AIG Ducks Joining Maurice Greenberg's Greedy Lawsuit
Mr. Greenberg is reportedly still a major shareholder in AIG and is super rich; but the greed of some folks is beyond belief.
[Speaking Truth To Power]
Fleecing of America...
Bailed-out insurance giant AIG declined to participate in a $25 billion lawsuit it was considering joining that was filed against the U.S. Government by their former CEO Maurice R. Greenberg.
Given the high crimes perpetrated against the American people by companies like AIG, and individuals like Mr. Greenberg, shouldn’t our government be the ones hauling these offenders into court?
On Wednesday AIG board members met with Mr. Greenberg—who is still a major shareholder in the company—to decide whether they would join him in a shareholder’s lawsuit he launched against the federal government. That suit, started in 2011, has been filed in courts in New York and Washington D.C. and stems from terms agreed upon by the government and AIG when it received bailout money to save the company from collapse.
AIG, which is running an ad campaign entitled “Thank you America,” recently paid back $182 billion in bailout money that was given to it by the American government to save the multinational insurance agency during the developing Wall Street financial crisis in 2008.
Mr. Greenberg, who ran AIG for four decades before resigning in scandal in 2005, delivered a 45-minute presentation to the AIG board. But AIG decided against joining the lawsuit launched by Mr. Greenberg—through his Starr International.
Mr. Greenberg claims the rescue package AIG and the government agreed on to save the company was too burdensome on AIG shareholders.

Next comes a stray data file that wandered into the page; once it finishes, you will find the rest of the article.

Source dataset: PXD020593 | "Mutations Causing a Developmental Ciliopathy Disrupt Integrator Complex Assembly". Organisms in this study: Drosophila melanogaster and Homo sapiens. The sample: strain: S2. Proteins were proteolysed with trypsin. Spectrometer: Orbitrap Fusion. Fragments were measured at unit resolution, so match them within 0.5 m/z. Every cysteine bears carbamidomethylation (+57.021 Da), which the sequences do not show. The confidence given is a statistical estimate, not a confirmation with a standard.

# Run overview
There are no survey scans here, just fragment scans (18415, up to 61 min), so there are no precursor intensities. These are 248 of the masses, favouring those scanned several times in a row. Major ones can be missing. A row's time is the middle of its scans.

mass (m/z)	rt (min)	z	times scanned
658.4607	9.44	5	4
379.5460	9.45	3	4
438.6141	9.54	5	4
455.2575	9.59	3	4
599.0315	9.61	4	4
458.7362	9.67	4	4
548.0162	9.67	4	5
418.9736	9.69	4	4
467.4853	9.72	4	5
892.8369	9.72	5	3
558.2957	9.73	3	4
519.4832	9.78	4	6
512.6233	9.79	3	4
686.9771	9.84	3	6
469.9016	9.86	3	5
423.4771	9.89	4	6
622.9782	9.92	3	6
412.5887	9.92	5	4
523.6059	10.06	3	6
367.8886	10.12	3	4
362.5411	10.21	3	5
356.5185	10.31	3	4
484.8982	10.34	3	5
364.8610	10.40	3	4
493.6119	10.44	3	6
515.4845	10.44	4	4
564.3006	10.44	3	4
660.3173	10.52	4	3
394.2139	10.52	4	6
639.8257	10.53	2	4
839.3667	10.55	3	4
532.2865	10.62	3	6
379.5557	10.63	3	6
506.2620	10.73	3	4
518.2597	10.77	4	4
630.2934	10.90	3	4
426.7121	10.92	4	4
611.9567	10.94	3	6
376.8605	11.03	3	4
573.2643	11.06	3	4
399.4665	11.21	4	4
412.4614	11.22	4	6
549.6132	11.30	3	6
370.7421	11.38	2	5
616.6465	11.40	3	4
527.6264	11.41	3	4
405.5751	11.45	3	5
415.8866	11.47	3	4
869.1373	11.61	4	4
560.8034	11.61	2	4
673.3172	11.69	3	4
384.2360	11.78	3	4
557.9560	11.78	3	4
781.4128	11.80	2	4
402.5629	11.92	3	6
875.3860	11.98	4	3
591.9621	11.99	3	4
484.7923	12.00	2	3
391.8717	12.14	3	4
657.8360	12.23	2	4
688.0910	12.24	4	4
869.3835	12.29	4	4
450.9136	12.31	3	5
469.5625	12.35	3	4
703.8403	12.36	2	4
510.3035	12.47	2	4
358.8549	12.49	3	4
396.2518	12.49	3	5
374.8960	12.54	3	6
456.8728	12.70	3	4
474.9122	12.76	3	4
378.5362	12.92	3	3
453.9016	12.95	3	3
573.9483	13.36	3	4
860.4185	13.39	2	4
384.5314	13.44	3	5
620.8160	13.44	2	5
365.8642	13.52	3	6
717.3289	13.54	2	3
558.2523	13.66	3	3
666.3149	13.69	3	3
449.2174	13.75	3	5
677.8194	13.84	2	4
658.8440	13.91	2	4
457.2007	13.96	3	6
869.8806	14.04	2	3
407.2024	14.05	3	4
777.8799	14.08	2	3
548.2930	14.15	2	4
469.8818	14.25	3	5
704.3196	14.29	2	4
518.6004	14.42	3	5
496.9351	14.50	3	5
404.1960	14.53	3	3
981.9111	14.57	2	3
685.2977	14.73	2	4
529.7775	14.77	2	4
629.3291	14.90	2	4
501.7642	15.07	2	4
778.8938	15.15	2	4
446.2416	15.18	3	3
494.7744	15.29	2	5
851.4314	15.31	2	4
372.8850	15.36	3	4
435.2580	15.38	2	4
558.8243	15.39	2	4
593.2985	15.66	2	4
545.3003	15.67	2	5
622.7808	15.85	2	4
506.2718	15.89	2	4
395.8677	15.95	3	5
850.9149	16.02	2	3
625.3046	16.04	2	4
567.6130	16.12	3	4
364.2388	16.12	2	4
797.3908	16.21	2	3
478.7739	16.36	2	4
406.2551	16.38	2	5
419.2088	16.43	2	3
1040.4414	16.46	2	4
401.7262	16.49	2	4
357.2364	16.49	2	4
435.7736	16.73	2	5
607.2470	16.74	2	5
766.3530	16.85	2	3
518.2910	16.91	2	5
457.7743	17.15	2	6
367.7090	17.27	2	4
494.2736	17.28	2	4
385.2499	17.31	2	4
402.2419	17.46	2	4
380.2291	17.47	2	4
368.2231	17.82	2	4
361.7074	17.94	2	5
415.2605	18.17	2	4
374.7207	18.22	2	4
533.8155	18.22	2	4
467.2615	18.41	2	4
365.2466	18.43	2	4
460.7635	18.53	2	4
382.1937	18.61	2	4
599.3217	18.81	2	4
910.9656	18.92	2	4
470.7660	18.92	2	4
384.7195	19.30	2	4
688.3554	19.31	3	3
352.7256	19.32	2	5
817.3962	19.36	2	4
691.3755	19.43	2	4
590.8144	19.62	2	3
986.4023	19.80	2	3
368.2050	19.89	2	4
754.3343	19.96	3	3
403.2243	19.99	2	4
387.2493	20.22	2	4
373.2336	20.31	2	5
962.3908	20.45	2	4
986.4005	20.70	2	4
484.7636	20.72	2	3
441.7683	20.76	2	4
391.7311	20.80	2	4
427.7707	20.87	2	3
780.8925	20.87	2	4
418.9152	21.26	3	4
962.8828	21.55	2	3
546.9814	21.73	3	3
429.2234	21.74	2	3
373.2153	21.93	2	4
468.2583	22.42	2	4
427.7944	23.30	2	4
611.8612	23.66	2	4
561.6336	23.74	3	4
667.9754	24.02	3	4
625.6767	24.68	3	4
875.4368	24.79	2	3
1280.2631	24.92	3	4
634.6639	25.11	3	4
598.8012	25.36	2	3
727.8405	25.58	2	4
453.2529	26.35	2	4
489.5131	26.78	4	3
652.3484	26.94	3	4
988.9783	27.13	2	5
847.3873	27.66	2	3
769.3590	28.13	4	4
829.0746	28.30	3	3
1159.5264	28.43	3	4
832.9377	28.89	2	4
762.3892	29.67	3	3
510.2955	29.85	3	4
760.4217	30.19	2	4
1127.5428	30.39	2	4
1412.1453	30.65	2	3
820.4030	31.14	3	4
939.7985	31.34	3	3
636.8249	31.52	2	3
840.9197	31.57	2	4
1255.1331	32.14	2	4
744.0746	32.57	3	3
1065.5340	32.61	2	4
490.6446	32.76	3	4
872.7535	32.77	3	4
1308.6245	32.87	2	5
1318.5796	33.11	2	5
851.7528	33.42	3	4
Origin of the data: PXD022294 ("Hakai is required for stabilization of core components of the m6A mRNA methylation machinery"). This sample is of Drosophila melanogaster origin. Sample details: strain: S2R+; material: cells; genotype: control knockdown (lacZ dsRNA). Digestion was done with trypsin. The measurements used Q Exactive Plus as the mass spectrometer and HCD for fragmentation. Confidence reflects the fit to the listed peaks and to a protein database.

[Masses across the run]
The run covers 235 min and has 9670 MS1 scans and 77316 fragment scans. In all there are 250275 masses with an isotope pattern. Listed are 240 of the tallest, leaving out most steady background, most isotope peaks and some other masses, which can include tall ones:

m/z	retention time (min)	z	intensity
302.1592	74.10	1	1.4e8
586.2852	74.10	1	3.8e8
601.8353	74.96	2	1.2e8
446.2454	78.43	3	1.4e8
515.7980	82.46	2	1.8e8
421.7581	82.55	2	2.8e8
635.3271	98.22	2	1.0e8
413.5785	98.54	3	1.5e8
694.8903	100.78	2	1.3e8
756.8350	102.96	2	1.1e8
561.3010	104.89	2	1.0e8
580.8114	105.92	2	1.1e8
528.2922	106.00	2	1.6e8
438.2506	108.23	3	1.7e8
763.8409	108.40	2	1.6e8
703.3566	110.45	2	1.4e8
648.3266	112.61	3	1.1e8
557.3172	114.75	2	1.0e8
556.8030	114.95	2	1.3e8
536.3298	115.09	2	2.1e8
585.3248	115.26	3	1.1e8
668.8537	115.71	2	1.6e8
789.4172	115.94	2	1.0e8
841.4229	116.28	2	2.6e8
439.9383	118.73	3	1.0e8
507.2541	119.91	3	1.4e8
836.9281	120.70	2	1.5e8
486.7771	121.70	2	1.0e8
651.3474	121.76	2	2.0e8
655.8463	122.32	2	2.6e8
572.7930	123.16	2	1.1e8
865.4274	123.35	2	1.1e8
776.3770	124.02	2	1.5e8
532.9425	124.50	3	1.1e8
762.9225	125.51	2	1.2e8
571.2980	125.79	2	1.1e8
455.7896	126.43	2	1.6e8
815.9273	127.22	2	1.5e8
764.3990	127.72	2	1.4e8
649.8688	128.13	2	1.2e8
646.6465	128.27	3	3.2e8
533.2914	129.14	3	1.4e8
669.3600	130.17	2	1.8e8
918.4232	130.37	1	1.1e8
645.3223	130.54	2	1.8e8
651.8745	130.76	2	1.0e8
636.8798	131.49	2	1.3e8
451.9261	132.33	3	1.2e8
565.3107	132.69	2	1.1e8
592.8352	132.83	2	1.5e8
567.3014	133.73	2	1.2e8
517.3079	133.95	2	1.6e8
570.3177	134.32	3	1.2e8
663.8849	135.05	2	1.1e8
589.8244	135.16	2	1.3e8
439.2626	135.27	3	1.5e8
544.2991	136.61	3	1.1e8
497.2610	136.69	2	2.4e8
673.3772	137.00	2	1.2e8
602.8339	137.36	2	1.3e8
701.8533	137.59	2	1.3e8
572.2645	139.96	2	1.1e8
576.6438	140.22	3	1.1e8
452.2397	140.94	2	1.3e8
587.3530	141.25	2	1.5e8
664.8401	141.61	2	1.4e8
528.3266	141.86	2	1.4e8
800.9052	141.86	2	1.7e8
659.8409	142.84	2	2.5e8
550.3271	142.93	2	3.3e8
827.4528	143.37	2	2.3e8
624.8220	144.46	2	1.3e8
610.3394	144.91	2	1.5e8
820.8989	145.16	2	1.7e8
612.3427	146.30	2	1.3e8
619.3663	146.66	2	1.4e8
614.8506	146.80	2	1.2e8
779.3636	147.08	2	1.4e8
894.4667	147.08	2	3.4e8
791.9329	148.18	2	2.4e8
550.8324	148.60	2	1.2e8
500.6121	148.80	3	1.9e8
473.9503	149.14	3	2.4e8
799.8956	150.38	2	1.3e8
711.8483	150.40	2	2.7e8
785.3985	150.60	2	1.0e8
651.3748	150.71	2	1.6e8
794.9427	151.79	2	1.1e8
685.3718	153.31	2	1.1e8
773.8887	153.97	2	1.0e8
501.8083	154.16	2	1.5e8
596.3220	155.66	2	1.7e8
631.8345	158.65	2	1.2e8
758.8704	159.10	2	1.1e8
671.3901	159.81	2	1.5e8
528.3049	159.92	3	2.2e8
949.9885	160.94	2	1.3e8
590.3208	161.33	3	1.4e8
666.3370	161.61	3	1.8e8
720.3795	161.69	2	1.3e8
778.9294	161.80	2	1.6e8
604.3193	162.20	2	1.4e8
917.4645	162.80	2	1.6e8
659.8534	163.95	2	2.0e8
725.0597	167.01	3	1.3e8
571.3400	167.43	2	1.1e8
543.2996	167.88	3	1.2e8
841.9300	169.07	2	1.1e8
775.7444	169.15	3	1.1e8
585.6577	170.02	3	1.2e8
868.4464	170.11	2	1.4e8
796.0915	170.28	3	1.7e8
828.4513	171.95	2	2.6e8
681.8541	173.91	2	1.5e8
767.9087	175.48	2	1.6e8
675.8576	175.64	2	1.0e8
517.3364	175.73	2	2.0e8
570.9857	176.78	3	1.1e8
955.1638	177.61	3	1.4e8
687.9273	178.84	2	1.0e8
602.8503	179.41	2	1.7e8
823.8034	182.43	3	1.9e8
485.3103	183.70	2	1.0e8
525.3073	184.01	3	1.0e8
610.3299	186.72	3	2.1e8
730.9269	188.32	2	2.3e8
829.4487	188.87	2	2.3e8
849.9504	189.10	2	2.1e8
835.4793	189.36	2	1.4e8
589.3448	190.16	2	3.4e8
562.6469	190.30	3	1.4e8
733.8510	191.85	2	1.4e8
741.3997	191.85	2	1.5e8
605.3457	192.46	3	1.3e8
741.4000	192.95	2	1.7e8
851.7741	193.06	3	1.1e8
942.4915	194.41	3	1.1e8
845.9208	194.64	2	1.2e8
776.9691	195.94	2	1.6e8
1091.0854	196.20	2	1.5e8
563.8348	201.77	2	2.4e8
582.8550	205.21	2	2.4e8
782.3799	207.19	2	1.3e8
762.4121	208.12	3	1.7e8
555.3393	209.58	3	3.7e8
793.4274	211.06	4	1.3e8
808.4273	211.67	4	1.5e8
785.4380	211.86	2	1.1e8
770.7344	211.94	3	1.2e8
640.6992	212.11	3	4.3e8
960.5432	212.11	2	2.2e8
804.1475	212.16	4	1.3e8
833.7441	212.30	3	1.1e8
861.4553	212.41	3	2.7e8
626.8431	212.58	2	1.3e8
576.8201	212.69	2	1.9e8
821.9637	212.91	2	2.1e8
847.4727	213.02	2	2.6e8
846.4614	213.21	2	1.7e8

According to Mr. Greenberg, the government’s taking of a 92 percent equity stake of AIG, the agreement’s high interest rates and the delivering of billions of dollars to the company’s Wall Street clients was unfair to AIG stockholders. The lawsuit also claims the agreement violated the Fifth Amendment, which forbids taking personal property for “public use, without just compensation.”
Reportedly, AIG’s board did not give a stated reason for their decision to decline joining the lawsuit.
The board has said it will reveal its reasons for not joining the suit in upcoming court filings. However, their choice to consider joining the lawsuit has led to a ferocious backlash by the public and in Washington. Some politicians like Massachusetts Senator Elizabeth Warren, voiced outrage about AIG even considering joining this lawsuit.
"Beginning in 2008, the federal government poured billions of dollars into AIG to save it from bankruptcy," she said. "AIG's reckless bets nearly crashed our entire economy. Taxpayers across this country saved AIG from ruin, and it would be outrageous for this company to turn around and sue the federal government because they think the deal wasn't generous enough," Warren said. "Even today, the government provides an ongoing, stealth bailout, propping up AIG with special tax breaks -- tax breaks that Congress should stop. AIG should thank American taxpayers for their help, not bite the hand that fed them for helping them out in a crisis."
AIG’s deliberation of whether to join this lawsuit is illustrative of why Wall Street’s corrupt con artists and executives should’ve been dragged into court for their fraudulently irresponsible conduct, which tanked the economy. The full weight of the American government should’ve been leveraged to prosecute and crucify these crooks—and if Capitol Hill wasn’t so corrupted by the big money of these swindlers that would’ve happened.
If Washington was really invested in the people’s interests these human vultures would’ve been tarred and feathered to set the example that this kind of thievery will not be tolerated. Instead, Washington protects these ruthless scoundrels.